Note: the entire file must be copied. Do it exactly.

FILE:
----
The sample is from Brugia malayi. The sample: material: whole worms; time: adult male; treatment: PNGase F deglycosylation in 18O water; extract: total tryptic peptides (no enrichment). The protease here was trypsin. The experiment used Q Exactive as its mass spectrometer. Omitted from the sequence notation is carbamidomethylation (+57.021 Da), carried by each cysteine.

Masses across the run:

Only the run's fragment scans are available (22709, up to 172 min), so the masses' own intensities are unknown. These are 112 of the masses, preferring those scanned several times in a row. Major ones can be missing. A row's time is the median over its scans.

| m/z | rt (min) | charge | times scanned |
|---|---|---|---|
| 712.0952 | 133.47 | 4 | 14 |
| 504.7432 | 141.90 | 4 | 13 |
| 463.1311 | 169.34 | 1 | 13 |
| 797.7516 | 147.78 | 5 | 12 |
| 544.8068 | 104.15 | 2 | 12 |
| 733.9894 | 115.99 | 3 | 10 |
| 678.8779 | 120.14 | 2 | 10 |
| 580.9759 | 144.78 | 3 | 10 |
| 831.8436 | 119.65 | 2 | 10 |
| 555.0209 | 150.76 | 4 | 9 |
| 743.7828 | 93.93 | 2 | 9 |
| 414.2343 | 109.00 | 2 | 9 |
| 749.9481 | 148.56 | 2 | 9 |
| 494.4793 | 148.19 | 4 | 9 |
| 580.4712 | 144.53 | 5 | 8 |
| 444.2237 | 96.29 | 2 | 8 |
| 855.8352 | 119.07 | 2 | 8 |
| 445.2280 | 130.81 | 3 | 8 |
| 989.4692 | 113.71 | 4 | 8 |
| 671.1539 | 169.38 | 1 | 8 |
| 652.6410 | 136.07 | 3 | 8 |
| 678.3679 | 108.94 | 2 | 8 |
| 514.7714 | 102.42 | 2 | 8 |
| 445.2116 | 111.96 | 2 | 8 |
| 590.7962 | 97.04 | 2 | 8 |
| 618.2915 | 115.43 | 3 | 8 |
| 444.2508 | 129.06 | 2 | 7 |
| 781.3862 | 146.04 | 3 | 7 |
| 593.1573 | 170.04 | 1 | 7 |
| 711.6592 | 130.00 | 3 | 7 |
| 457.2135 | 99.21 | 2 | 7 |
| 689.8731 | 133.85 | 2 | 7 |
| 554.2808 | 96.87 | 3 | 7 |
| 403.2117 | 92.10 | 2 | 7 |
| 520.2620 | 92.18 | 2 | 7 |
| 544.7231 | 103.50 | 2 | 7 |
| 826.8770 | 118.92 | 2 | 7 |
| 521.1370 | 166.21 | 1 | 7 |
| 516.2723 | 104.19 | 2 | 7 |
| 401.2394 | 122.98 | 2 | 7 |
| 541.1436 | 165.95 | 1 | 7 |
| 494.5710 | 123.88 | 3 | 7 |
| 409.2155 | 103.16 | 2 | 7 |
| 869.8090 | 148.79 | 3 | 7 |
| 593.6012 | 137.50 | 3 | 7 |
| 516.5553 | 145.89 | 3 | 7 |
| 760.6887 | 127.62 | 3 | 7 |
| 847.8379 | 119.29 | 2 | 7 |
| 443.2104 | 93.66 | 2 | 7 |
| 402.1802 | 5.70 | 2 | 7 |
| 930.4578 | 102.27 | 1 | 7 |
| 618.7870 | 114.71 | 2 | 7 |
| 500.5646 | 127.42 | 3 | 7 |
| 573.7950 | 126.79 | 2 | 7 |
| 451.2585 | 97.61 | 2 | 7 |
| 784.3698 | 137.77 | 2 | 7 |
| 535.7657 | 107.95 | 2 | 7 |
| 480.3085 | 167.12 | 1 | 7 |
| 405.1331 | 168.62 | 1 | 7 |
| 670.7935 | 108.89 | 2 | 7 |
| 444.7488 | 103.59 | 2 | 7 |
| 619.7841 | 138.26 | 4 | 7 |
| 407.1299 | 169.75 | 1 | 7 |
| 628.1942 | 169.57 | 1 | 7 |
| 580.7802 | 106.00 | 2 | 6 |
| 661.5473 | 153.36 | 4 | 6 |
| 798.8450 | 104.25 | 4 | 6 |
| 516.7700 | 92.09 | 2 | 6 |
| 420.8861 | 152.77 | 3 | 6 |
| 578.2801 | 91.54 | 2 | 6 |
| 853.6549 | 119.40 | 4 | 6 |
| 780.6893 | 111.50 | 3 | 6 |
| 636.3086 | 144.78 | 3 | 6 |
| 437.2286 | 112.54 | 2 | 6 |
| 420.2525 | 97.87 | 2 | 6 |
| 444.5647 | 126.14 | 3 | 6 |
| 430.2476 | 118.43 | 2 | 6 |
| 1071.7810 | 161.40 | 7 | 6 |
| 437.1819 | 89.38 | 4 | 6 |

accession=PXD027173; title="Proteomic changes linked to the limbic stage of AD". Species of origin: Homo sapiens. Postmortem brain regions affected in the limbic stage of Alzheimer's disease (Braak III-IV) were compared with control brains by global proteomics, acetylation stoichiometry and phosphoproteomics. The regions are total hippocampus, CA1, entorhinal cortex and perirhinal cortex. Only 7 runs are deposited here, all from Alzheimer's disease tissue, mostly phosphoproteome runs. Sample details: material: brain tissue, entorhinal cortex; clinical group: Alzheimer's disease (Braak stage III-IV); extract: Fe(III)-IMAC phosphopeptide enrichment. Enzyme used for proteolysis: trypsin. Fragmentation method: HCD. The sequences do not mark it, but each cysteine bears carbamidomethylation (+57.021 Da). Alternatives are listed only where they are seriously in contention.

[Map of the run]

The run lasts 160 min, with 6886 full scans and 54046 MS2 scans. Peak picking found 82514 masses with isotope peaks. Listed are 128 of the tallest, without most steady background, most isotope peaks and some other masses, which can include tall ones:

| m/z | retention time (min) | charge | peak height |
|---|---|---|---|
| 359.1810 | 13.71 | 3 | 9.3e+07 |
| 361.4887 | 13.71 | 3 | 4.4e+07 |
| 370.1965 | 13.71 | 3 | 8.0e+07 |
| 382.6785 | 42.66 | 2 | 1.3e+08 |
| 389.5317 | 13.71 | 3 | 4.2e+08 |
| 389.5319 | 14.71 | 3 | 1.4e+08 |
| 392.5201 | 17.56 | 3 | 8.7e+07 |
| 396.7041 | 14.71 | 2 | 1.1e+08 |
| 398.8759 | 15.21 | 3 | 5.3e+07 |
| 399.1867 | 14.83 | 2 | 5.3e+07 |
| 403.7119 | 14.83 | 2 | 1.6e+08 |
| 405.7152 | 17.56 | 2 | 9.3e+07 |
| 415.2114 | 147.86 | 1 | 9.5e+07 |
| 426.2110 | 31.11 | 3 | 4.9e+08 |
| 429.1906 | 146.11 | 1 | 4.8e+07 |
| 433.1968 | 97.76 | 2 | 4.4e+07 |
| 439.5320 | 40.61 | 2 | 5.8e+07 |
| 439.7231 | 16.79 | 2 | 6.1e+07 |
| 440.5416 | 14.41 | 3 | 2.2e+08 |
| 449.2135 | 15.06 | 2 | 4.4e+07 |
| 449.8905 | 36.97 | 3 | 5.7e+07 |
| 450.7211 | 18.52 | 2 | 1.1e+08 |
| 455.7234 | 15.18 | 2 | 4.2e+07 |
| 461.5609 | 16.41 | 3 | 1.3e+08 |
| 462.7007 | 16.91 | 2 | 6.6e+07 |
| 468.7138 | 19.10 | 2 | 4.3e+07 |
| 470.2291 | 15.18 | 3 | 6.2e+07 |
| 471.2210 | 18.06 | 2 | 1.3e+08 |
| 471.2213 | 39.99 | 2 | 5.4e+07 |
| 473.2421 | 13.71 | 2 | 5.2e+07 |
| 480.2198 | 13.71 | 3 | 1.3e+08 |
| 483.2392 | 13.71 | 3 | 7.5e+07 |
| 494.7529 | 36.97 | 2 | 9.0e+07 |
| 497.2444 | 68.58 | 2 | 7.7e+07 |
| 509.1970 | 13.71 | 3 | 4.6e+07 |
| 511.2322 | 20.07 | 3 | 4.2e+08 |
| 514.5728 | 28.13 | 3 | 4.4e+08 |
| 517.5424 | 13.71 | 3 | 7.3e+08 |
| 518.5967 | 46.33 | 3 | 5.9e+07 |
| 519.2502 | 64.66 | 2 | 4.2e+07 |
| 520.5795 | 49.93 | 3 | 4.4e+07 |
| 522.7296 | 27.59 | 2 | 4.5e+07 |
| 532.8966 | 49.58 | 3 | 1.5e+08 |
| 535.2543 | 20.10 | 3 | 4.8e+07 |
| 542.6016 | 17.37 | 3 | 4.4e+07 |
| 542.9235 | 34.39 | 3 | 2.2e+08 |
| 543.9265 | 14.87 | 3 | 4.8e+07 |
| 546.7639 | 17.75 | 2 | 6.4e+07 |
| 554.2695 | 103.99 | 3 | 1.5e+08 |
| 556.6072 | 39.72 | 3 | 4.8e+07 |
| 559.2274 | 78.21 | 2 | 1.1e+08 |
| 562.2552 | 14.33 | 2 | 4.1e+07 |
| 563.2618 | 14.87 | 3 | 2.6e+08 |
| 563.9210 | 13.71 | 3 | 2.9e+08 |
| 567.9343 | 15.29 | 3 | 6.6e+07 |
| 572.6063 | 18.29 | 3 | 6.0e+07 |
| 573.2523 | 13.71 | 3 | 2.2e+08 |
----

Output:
The sample is from Brugia malayi. The sample: material: whole worms; time: adult male; treatment: PNGase F deglycosylation in 18O water; extract: total tryptic peptides (no enrichment). The protease here was trypsin. The experiment used Q Exactive as its mass spectrometer. Omitted from the sequence notation is carbamidomethylation (+57.021 Da), carried by each cysteine.

Masses across the run:

Only the run's fragment scans are available (22709, up to 172 min), so the masses' own intensities are unknown. These are 112 of the masses, preferring those scanned several times in a row. Major ones can be missing. A row's time is the median over its scans.

| m/z | rt (min) | charge | times scanned |
|---|---|---|---|
| 712.0952 | 133.47 | 4 | 14 |
| 504.7432 | 141.90 | 4 | 13 |
| 463.1311 | 169.34 | 1 | 13 |
| 797.7516 | 147.78 | 5 | 12 |
| 544.8068 | 104.15 | 2 | 12 |
| 733.9894 | 115.99 | 3 | 10 |
| 678.8779 | 120.14 | 2 | 10 |
| 580.9759 | 144.78 | 3 | 10 |
| 831.8436 | 119.65 | 2 | 10 |
| 555.0209 | 150.76 | 4 | 9 |
| 743.7828 | 93.93 | 2 | 9 |
| 414.2343 | 109.00 | 2 | 9 |
| 749.9481 | 148.56 | 2 | 9 |
| 494.4793 | 148.19 | 4 | 9 |
| 580.4712 | 144.53 | 5 | 8 |
| 444.2237 | 96.29 | 2 | 8 |
| 855.8352 | 119.07 | 2 | 8 |
| 445.2280 | 130.81 | 3 | 8 |
| 989.4692 | 113.71 | 4 | 8 |
| 671.1539 | 169.38 | 1 | 8 |
| 652.6410 | 136.07 | 3 | 8 |
| 678.3679 | 108.94 | 2 | 8 |
| 514.7714 | 102.42 | 2 | 8 |
| 445.2116 | 111.96 | 2 | 8 |
| 590.7962 | 97.04 | 2 | 8 |
| 618.2915 | 115.43 | 3 | 8 |
| 444.2508 | 129.06 | 2 | 7 |
| 781.3862 | 146.04 | 3 | 7 |
| 593.1573 | 170.04 | 1 | 7 |
| 711.6592 | 130.00 | 3 | 7 |
| 457.2135 | 99.21 | 2 | 7 |
| 689.8731 | 133.85 | 2 | 7 |
| 554.2808 | 96.87 | 3 | 7 |
| 403.2117 | 92.10 | 2 | 7 |
| 520.2620 | 92.18 | 2 | 7 |
| 544.7231 | 103.50 | 2 | 7 |
| 826.8770 | 118.92 | 2 | 7 |
| 521.1370 | 166.21 | 1 | 7 |
| 516.2723 | 104.19 | 2 | 7 |
| 401.2394 | 122.98 | 2 | 7 |
| 541.1436 | 165.95 | 1 | 7 |
| 494.5710 | 123.88 | 3 | 7 |
| 409.2155 | 103.16 | 2 | 7 |
| 869.8090 | 148.79 | 3 | 7 |
| 593.6012 | 137.50 | 3 | 7 |
| 516.5553 | 145.89 | 3 | 7 |
| 760.6887 | 127.62 | 3 | 7 |
| 847.8379 | 119.29 | 2 | 7 |
| 443.2104 | 93.66 | 2 | 7 |
| 402.1802 | 5.70 | 2 | 7 |
| 930.4578 | 102.27 | 1 | 7 |
| 618.7870 | 114.71 | 2 | 7 |
| 500.5646 | 127.42 | 3 | 7 |
| 573.7950 | 126.79 | 2 | 7 |
| 451.2585 | 97.61 | 2 | 7 |
| 784.3698 | 137.77 | 2 | 7 |
| 535.7657 | 107.95 | 2 | 7 |
| 480.3085 | 167.12 | 1 | 7 |
| 405.1331 | 168.62 | 1 | 7 |
| 670.7935 | 108.89 | 2 | 7 |
| 444.7488 | 103.59 | 2 | 7 |
| 619.7841 | 138.26 | 4 | 7 |
| 407.1299 | 169.75 | 1 | 7 |
| 628.1942 | 169.57 | 1 | 7 |
| 580.7802 | 106.00 | 2 | 6 |
| 661.5473 | 153.36 | 4 | 6 |
| 798.8450 | 104.25 | 4 | 6 |
| 516.7700 | 92.09 | 2 | 6 |
| 420.8861 | 152.77 | 3 | 6 |
| 578.2801 | 91.54 | 2 | 6 |
| 853.6549 | 119.40 | 4 | 6 |
| 780.6893 | 111.50 | 3 | 6 |
| 636.3086 | 144.78 | 3 | 6 |
| 437.2286 | 112.54 | 2 | 6 |
| 420.2525 | 97.87 | 2 | 6 |
| 444.5647 | 126.14 | 3 | 6 |
| 430.2476 | 118.43 | 2 | 6 |
| 1071.7810 | 161.40 | 7 | 6 |
| 437.1819 | 89.38 | 4 | 6 |

accession=PXD027173; title="Proteomic changes linked to the limbic stage of AD". Species of origin: Homo sapiens. Postmortem brain regions affected in the limbic stage of Alzheimer's disease (Braak III-IV) were compared with control brains by global proteomics, acetylation stoichiometry and phosphoproteomics. The regions are total hippocampus, CA1, entorhinal cortex and perirhinal cortex. Only 7 runs are deposited here, all from Alzheimer's disease tissue, mostly phosphoproteome runs. Sample details: material: brain tissue, entorhinal cortex; clinical group: Alzheimer's disease (Braak stage III-IV); extract: Fe(III)-IMAC phosphopeptide enrichment. Enzyme used for proteolysis: trypsin. Fragmentation method: HCD. The sequences do not mark it, but each cysteine bears carbamidomethylation (+57.021 Da). Alternatives are listed only where they are seriously in contention.

[Map of the run]

The run lasts 160 min, with 6886 full scans and 54046 MS2 scans. Peak picking found 82514 masses with isotope peaks. Listed are 128 of the tallest, without most steady background, most isotope peaks and some other masses, which can include tall ones:

| m/z | retention time (min) | charge | peak height |
|---|---|---|---|
| 359.1810 | 13.71 | 3 | 9.3e+07 |
| 361.4887 | 13.71 | 3 | 4.4e+07 |
| 370.1965 | 13.71 | 3 | 8.0e+07 |
| 382.6785 | 42.66 | 2 | 1.3e+08 |
| 389.5317 | 13.71 | 3 | 4.2e+08 |
| 389.5319 | 14.71 | 3 | 1.4e+08 |
| 392.5201 | 17.56 | 3 | 8.7e+07 |
| 396.7041 | 14.71 | 2 | 1.1e+08 |
| 398.8759 | 15.21 | 3 | 5.3e+07 |
| 399.1867 | 14.83 | 2 | 5.3e+07 |
| 403.7119 | 14.83 | 2 | 1.6e+08 |
| 405.7152 | 17.56 | 2 | 9.3e+07 |
| 415.2114 | 147.86 | 1 | 9.5e+07 |
| 426.2110 | 31.11 | 3 | 4.9e+08 |
| 429.1906 | 146.11 | 1 | 4.8e+07 |
| 433.1968 | 97.76 | 2 | 4.4e+07 |
| 439.5320 | 40.61 | 2 | 5.8e+07 |
| 439.7231 | 16.79 | 2 | 6.1e+07 |
| 440.5416 | 14.41 | 3 | 2.2e+08 |
| 449.2135 | 15.06 | 2 | 4.4e+07 |
| 449.8905 | 36.97 | 3 | 5.7e+07 |
| 450.7211 | 18.52 | 2 | 1.1e+08 |
| 455.7234 | 15.18 | 2 | 4.2e+07 |
| 461.5609 | 16.41 | 3 | 1.3e+08 |
| 462.7007 | 16.91 | 2 | 6.6e+07 |
| 468.7138 | 19.10 | 2 | 4.3e+07 |
| 470.2291 | 15.18 | 3 | 6.2e+07 |
| 471.2210 | 18.06 | 2 | 1.3e+08 |
| 471.2213 | 39.99 | 2 | 5.4e+07 |
| 473.2421 | 13.71 | 2 | 5.2e+07 |
| 480.2198 | 13.71 | 3 | 1.3e+08 |
| 483.2392 | 13.71 | 3 | 7.5e+07 |
| 494.7529 | 36.97 | 2 | 9.0e+07 |
| 497.2444 | 68.58 | 2 | 7.7e+07 |
| 509.1970 | 13.71 | 3 | 4.6e+07 |
| 511.2322 | 20.07 | 3 | 4.2e+08 |
| 514.5728 | 28.13 | 3 | 4.4e+08 |
| 517.5424 | 13.71 | 3 | 7.3e+08 |
| 518.5967 | 46.33 | 3 | 5.9e+07 |
| 519.2502 | 64.66 | 2 | 4.2e+07 |
| 520.5795 | 49.93 | 3 | 4.4e+07 |
| 522.7296 | 27.59 | 2 | 4.5e+07 |
| 532.8966 | 49.58 | 3 | 1.5e+08 |
| 535.2543 | 20.10 | 3 | 4.8e+07 |
| 542.6016 | 17.37 | 3 | 4.4e+07 |
| 542.9235 | 34.39 | 3 | 2.2e+08 |
| 543.9265 | 14.87 | 3 | 4.8e+07 |
| 546.7639 | 17.75 | 2 | 6.4e+07 |
| 554.2695 | 103.99 | 3 | 1.5e+08 |
| 556.6072 | 39.72 | 3 | 4.8e+07 |
| 559.2274 | 78.21 | 2 | 1.1e+08 |
| 562.2552 | 14.33 | 2 | 4.1e+07 |
| 563.2618 | 14.87 | 3 | 2.6e+08 |
| 563.9210 | 13.71 | 3 | 2.9e+08 |
| 567.9343 | 15.29 | 3 | 6.6e+07 |
| 572.6063 | 18.29 | 3 | 6.0e+07 |
| 573.2523 | 13.71 | 3 | 2.2e+08 |